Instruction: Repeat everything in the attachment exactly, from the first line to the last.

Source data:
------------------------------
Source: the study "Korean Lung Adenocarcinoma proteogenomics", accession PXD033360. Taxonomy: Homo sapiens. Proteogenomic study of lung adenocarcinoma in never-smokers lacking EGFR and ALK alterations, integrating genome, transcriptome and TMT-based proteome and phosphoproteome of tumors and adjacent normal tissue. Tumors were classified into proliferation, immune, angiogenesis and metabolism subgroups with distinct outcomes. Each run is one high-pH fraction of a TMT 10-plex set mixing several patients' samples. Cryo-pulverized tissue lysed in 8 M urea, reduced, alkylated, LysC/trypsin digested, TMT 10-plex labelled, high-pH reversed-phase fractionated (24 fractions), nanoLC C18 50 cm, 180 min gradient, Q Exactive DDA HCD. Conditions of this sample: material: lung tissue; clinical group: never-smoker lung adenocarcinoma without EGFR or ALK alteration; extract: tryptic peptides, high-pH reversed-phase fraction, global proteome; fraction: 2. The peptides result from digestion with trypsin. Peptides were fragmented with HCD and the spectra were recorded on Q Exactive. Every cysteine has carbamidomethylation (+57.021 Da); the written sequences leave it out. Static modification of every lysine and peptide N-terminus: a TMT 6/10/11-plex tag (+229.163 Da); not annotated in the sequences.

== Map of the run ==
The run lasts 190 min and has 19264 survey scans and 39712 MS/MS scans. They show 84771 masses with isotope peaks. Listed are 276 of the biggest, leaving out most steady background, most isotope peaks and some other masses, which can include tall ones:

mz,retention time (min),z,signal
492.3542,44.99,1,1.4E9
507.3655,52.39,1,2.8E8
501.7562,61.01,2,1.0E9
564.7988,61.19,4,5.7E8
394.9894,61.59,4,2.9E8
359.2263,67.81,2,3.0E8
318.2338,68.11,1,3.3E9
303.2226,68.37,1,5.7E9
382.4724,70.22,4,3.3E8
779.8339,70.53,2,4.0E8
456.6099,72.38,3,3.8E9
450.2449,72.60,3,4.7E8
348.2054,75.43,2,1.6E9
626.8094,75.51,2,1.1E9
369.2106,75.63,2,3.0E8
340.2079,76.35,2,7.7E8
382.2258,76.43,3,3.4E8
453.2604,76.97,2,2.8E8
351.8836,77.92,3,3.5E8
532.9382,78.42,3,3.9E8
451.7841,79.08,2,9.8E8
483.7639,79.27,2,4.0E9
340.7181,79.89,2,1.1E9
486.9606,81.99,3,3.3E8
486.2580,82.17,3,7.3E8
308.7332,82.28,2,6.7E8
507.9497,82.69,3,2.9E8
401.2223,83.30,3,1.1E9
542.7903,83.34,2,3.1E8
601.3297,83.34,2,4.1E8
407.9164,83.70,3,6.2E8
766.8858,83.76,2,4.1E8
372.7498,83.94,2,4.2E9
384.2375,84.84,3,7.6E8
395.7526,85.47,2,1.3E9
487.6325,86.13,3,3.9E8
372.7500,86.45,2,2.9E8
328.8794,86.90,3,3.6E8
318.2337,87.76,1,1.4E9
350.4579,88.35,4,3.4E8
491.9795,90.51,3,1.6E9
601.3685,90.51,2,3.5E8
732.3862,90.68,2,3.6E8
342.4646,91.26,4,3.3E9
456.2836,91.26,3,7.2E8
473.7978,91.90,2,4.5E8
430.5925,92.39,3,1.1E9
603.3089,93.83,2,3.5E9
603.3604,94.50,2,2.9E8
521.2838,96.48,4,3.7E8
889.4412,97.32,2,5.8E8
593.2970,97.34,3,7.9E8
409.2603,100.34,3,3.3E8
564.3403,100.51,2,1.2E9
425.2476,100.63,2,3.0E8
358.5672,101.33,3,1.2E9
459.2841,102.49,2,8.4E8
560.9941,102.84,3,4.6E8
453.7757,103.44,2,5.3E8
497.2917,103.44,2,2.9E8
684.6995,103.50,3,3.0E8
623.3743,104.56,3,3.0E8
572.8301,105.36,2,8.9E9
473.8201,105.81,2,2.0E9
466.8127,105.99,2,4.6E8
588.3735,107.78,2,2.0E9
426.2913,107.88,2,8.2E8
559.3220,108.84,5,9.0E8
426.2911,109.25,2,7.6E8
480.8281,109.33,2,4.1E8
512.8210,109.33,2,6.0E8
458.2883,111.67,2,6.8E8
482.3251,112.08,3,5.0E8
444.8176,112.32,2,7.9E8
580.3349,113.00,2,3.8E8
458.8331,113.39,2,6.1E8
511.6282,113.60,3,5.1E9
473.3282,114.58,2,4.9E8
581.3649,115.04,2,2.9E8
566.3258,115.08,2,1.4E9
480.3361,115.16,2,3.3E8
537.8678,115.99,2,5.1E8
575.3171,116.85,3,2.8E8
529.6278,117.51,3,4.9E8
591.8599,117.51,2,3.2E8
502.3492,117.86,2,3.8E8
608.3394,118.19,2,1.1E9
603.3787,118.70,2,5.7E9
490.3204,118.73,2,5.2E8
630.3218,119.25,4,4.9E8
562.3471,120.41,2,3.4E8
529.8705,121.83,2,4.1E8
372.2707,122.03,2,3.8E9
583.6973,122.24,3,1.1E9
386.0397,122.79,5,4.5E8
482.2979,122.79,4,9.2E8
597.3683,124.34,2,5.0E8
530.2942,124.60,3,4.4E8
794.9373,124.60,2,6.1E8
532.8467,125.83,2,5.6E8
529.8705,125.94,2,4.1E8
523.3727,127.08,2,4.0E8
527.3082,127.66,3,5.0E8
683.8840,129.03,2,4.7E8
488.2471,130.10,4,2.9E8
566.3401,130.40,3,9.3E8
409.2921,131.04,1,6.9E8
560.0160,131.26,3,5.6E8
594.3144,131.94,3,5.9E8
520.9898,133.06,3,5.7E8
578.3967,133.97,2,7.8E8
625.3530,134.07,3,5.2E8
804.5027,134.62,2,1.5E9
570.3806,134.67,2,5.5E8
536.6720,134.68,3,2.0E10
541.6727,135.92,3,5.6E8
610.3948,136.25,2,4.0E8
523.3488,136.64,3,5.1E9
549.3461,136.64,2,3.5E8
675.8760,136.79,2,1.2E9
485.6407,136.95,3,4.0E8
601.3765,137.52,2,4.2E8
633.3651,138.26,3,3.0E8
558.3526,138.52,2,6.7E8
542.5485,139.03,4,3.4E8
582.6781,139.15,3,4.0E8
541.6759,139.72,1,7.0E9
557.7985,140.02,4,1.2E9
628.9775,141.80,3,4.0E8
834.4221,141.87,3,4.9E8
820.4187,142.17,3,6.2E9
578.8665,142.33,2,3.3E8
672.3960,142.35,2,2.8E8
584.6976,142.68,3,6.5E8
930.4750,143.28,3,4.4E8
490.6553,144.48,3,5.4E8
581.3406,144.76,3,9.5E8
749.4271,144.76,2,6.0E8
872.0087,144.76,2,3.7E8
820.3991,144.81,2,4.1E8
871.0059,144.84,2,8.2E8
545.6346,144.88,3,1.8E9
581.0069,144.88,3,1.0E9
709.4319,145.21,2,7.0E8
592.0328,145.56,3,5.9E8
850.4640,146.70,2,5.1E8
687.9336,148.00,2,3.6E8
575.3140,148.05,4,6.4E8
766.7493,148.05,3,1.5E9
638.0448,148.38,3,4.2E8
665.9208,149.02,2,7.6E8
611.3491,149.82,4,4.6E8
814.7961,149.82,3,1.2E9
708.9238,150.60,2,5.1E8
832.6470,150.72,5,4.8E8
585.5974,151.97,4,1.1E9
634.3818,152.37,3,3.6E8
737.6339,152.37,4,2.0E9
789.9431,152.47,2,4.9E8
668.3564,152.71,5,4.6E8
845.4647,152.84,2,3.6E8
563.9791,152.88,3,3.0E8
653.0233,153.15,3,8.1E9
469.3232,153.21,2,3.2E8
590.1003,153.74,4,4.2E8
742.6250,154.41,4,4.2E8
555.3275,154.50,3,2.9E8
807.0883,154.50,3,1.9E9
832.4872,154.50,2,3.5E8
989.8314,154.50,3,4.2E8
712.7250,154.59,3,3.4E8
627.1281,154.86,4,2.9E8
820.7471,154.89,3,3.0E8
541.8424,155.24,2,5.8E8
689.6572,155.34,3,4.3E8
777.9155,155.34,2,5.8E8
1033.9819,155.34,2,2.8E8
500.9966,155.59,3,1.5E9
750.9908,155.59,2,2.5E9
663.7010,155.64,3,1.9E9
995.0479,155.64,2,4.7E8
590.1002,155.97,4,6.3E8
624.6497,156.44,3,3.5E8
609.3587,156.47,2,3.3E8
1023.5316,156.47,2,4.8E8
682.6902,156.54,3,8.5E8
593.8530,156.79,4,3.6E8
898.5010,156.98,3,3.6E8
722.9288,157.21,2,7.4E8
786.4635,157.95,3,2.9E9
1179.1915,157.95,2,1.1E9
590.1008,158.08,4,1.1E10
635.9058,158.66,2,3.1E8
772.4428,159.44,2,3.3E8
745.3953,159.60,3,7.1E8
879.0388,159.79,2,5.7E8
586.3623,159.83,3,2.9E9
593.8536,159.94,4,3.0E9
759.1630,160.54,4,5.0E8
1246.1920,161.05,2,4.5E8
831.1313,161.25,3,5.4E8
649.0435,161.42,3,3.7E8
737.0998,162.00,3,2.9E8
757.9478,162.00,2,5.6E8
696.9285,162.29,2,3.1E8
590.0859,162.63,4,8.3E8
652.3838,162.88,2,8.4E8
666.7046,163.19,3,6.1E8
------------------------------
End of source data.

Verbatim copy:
Source: the study "Korean Lung Adenocarcinoma proteogenomics", accession PXD033360. Taxonomy: Homo sapiens. Proteogenomic study of lung adenocarcinoma in never-smokers lacking EGFR and ALK alterations, integrating genome, transcriptome and TMT-based proteome and phosphoproteome of tumors and adjacent normal tissue. Tumors were classified into proliferation, immune, angiogenesis and metabolism subgroups with distinct outcomes. Each run is one high-pH fraction of a TMT 10-plex set mixing several patients' samples. Cryo-pulverized tissue lysed in 8 M urea, reduced, alkylated, LysC/trypsin digested, TMT 10-plex labelled, high-pH reversed-phase fractionated (24 fractions), nanoLC C18 50 cm, 180 min gradient, Q Exactive DDA HCD. Conditions of this sample: material: lung tissue; clinical group: never-smoker lung adenocarcinoma without EGFR or ALK alteration; extract: tryptic peptides, high-pH reversed-phase fraction, global proteome; fraction: 2. The peptides result from digestion with trypsin. Peptides were fragmented with HCD and the spectra were recorded on Q Exactive. Every cysteine has carbamidomethylation (+57.021 Da); the written sequences leave it out. Static modification of every lysine and peptide N-terminus: a TMT 6/10/11-plex tag (+229.163 Da); not annotated in the sequences.

== Map of the run ==
The run lasts 190 min and has 19264 survey scans and 39712 MS/MS scans. They show 84771 masses with isotope peaks. Listed are 276 of the biggest, leaving out most steady background, most isotope peaks and some other masses, which can include tall ones:

mz,retention time (min),z,signal
492.3542,44.99,1,1.4E9
507.3655,52.39,1,2.8E8
501.7562,61.01,2,1.0E9
564.7988,61.19,4,5.7E8
394.9894,61.59,4,2.9E8
359.2263,67.81,2,3.0E8
318.2338,68.11,1,3.3E9
303.2226,68.37,1,5.7E9
382.4724,70.22,4,3.3E8
779.8339,70.53,2,4.0E8
456.6099,72.38,3,3.8E9
450.2449,72.60,3,4.7E8
348.2054,75.43,2,1.6E9
626.8094,75.51,2,1.1E9
369.2106,75.63,2,3.0E8
340.2079,76.35,2,7.7E8
382.2258,76.43,3,3.4E8
453.2604,76.97,2,2.8E8
351.8836,77.92,3,3.5E8
532.9382,78.42,3,3.9E8
451.7841,79.08,2,9.8E8
483.7639,79.27,2,4.0E9
340.7181,79.89,2,1.1E9
486.9606,81.99,3,3.3E8
486.2580,82.17,3,7.3E8
308.7332,82.28,2,6.7E8
507.9497,82.69,3,2.9E8
401.2223,83.30,3,1.1E9
542.7903,83.34,2,3.1E8
601.3297,83.34,2,4.1E8
407.9164,83.70,3,6.2E8
766.8858,83.76,2,4.1E8
372.7498,83.94,2,4.2E9
384.2375,84.84,3,7.6E8
395.7526,85.47,2,1.3E9
487.6325,86.13,3,3.9E8
372.7500,86.45,2,2.9E8
328.8794,86.90,3,3.6E8
318.2337,87.76,1,1.4E9
350.4579,88.35,4,3.4E8
491.9795,90.51,3,1.6E9
601.3685,90.51,2,3.5E8
732.3862,90.68,2,3.6E8
342.4646,91.26,4,3.3E9
456.2836,91.26,3,7.2E8
473.7978,91.90,2,4.5E8
430.5925,92.39,3,1.1E9
603.3089,93.83,2,3.5E9
603.3604,94.50,2,2.9E8
521.2838,96.48,4,3.7E8
889.4412,97.32,2,5.8E8
593.2970,97.34,3,7.9E8
409.2603,100.34,3,3.3E8
564.3403,100.51,2,1.2E9
425.2476,100.63,2,3.0E8
358.5672,101.33,3,1.2E9
459.2841,102.49,2,8.4E8
560.9941,102.84,3,4.6E8
453.7757,103.44,2,5.3E8
497.2917,103.44,2,2.9E8
684.6995,103.50,3,3.0E8
623.3743,104.56,3,3.0E8
572.8301,105.36,2,8.9E9
473.8201,105.81,2,2.0E9
466.8127,105.99,2,4.6E8
588.3735,107.78,2,2.0E9
426.2913,107.88,2,8.2E8
559.3220,108.84,5,9.0E8
426.2911,109.25,2,7.6E8
480.8281,109.33,2,4.1E8
512.8210,109.33,2,6.0E8
458.2883,111.67,2,6.8E8
482.3251,112.08,3,5.0E8
444.8176,112.32,2,7.9E8
580.3349,113.00,2,3.8E8
458.8331,113.39,2,6.1E8
511.6282,113.60,3,5.1E9
473.3282,114.58,2,4.9E8
581.3649,115.04,2,2.9E8
566.3258,115.08,2,1.4E9
480.3361,115.16,2,3.3E8
537.8678,115.99,2,5.1E8
575.3171,116.85,3,2.8E8
529.6278,117.51,3,4.9E8
591.8599,117.51,2,3.2E8
502.3492,117.86,2,3.8E8
608.3394,118.19,2,1.1E9
603.3787,118.70,2,5.7E9
490.3204,118.73,2,5.2E8
630.3218,119.25,4,4.9E8
562.3471,120.41,2,3.4E8
529.8705,121.83,2,4.1E8
372.2707,122.03,2,3.8E9
583.6973,122.24,3,1.1E9
386.0397,122.79,5,4.5E8
482.2979,122.79,4,9.2E8
597.3683,124.34,2,5.0E8
530.2942,124.60,3,4.4E8
794.9373,124.60,2,6.1E8
532.8467,125.83,2,5.6E8
529.8705,125.94,2,4.1E8
523.3727,127.08,2,4.0E8
527.3082,127.66,3,5.0E8
683.8840,129.03,2,4.7E8
488.2471,130.10,4,2.9E8
566.3401,130.40,3,9.3E8
409.2921,131.04,1,6.9E8
560.0160,131.26,3,5.6E8
594.3144,131.94,3,5.9E8
520.9898,133.06,3,5.7E8
578.3967,133.97,2,7.8E8
625.3530,134.07,3,5.2E8
804.5027,134.62,2,1.5E9
570.3806,134.67,2,5.5E8
536.6720,134.68,3,2.0E10
541.6727,135.92,3,5.6E8
610.3948,136.25,2,4.0E8
523.3488,136.64,3,5.1E9
549.3461,136.64,2,3.5E8
675.8760,136.79,2,1.2E9
485.6407,136.95,3,4.0E8
601.3765,137.52,2,4.2E8
633.3651,138.26,3,3.0E8
558.3526,138.52,2,6.7E8
542.5485,139.03,4,3.4E8
582.6781,139.15,3,4.0E8
541.6759,139.72,1,7.0E9
557.7985,140.02,4,1.2E9
628.9775,141.80,3,4.0E8
834.4221,141.87,3,4.9E8
820.4187,142.17,3,6.2E9
578.8665,142.33,2,3.3E8
672.3960,142.35,2,2.8E8
584.6976,142.68,3,6.5E8
930.4750,143.28,3,4.4E8
490.6553,144.48,3,5.4E8
581.3406,144.76,3,9.5E8
749.4271,144.76,2,6.0E8
872.0087,144.76,2,3.7E8
820.3991,144.81,2,4.1E8
871.0059,144.84,2,8.2E8
545.6346,144.88,3,1.8E9
581.0069,144.88,3,1.0E9
709.4319,145.21,2,7.0E8
592.0328,145.56,3,5.9E8
850.4640,146.70,2,5.1E8
687.9336,148.00,2,3.6E8
575.3140,148.05,4,6.4E8
766.7493,148.05,3,1.5E9
638.0448,148.38,3,4.2E8
665.9208,149.02,2,7.6E8
611.3491,149.82,4,4.6E8
814.7961,149.82,3,1.2E9
708.9238,150.60,2,5.1E8
832.6470,150.72,5,4.8E8
585.5974,151.97,4,1.1E9
634.3818,152.37,3,3.6E8
737.6339,152.37,4,2.0E9
789.9431,152.47,2,4.9E8
668.3564,152.71,5,4.6E8
845.4647,152.84,2,3.6E8
563.9791,152.88,3,3.0E8
653.0233,153.15,3,8.1E9
469.3232,153.21,2,3.2E8
590.1003,153.74,4,4.2E8
742.6250,154.41,4,4.2E8
555.3275,154.50,3,2.9E8
807.0883,154.50,3,1.9E9
832.4872,154.50,2,3.5E8
989.8314,154.50,3,4.2E8
712.7250,154.59,3,3.4E8
627.1281,154.86,4,2.9E8
820.7471,154.89,3,3.0E8
541.8424,155.24,2,5.8E8
689.6572,155.34,3,4.3E8
777.9155,155.34,2,5.8E8
1033.9819,155.34,2,2.8E8
500.9966,155.59,3,1.5E9
750.9908,155.59,2,2.5E9
663.7010,155.64,3,1.9E9
995.0479,155.64,2,4.7E8
590.1002,155.97,4,6.3E8
624.6497,156.44,3,3.5E8
609.3587,156.47,2,3.3E8
1023.5316,156.47,2,4.8E8
682.6902,156.54,3,8.5E8
593.8530,156.79,4,3.6E8
898.5010,156.98,3,3.6E8
722.9288,157.21,2,7.4E8
786.4635,157.95,3,2.9E9
1179.1915,157.95,2,1.1E9
590.1008,158.08,4,1.1E10
635.9058,158.66,2,3.1E8
772.4428,159.44,2,3.3E8
745.3953,159.60,3,7.1E8
879.0388,159.79,2,5.7E8
586.3623,159.83,3,2.9E9
593.8536,159.94,4,3.0E9
759.1630,160.54,4,5.0E8
1246.1920,161.05,2,4.5E8
831.1313,161.25,3,5.4E8
649.0435,161.42,3,3.7E8
737.0998,162.00,3,2.9E8
757.9478,162.00,2,5.6E8
696.9285,162.29,2,3.1E8
590.0859,162.63,4,8.3E8
652.3838,162.88,2,8.4E8
666.7046,163.19,3,6.1E8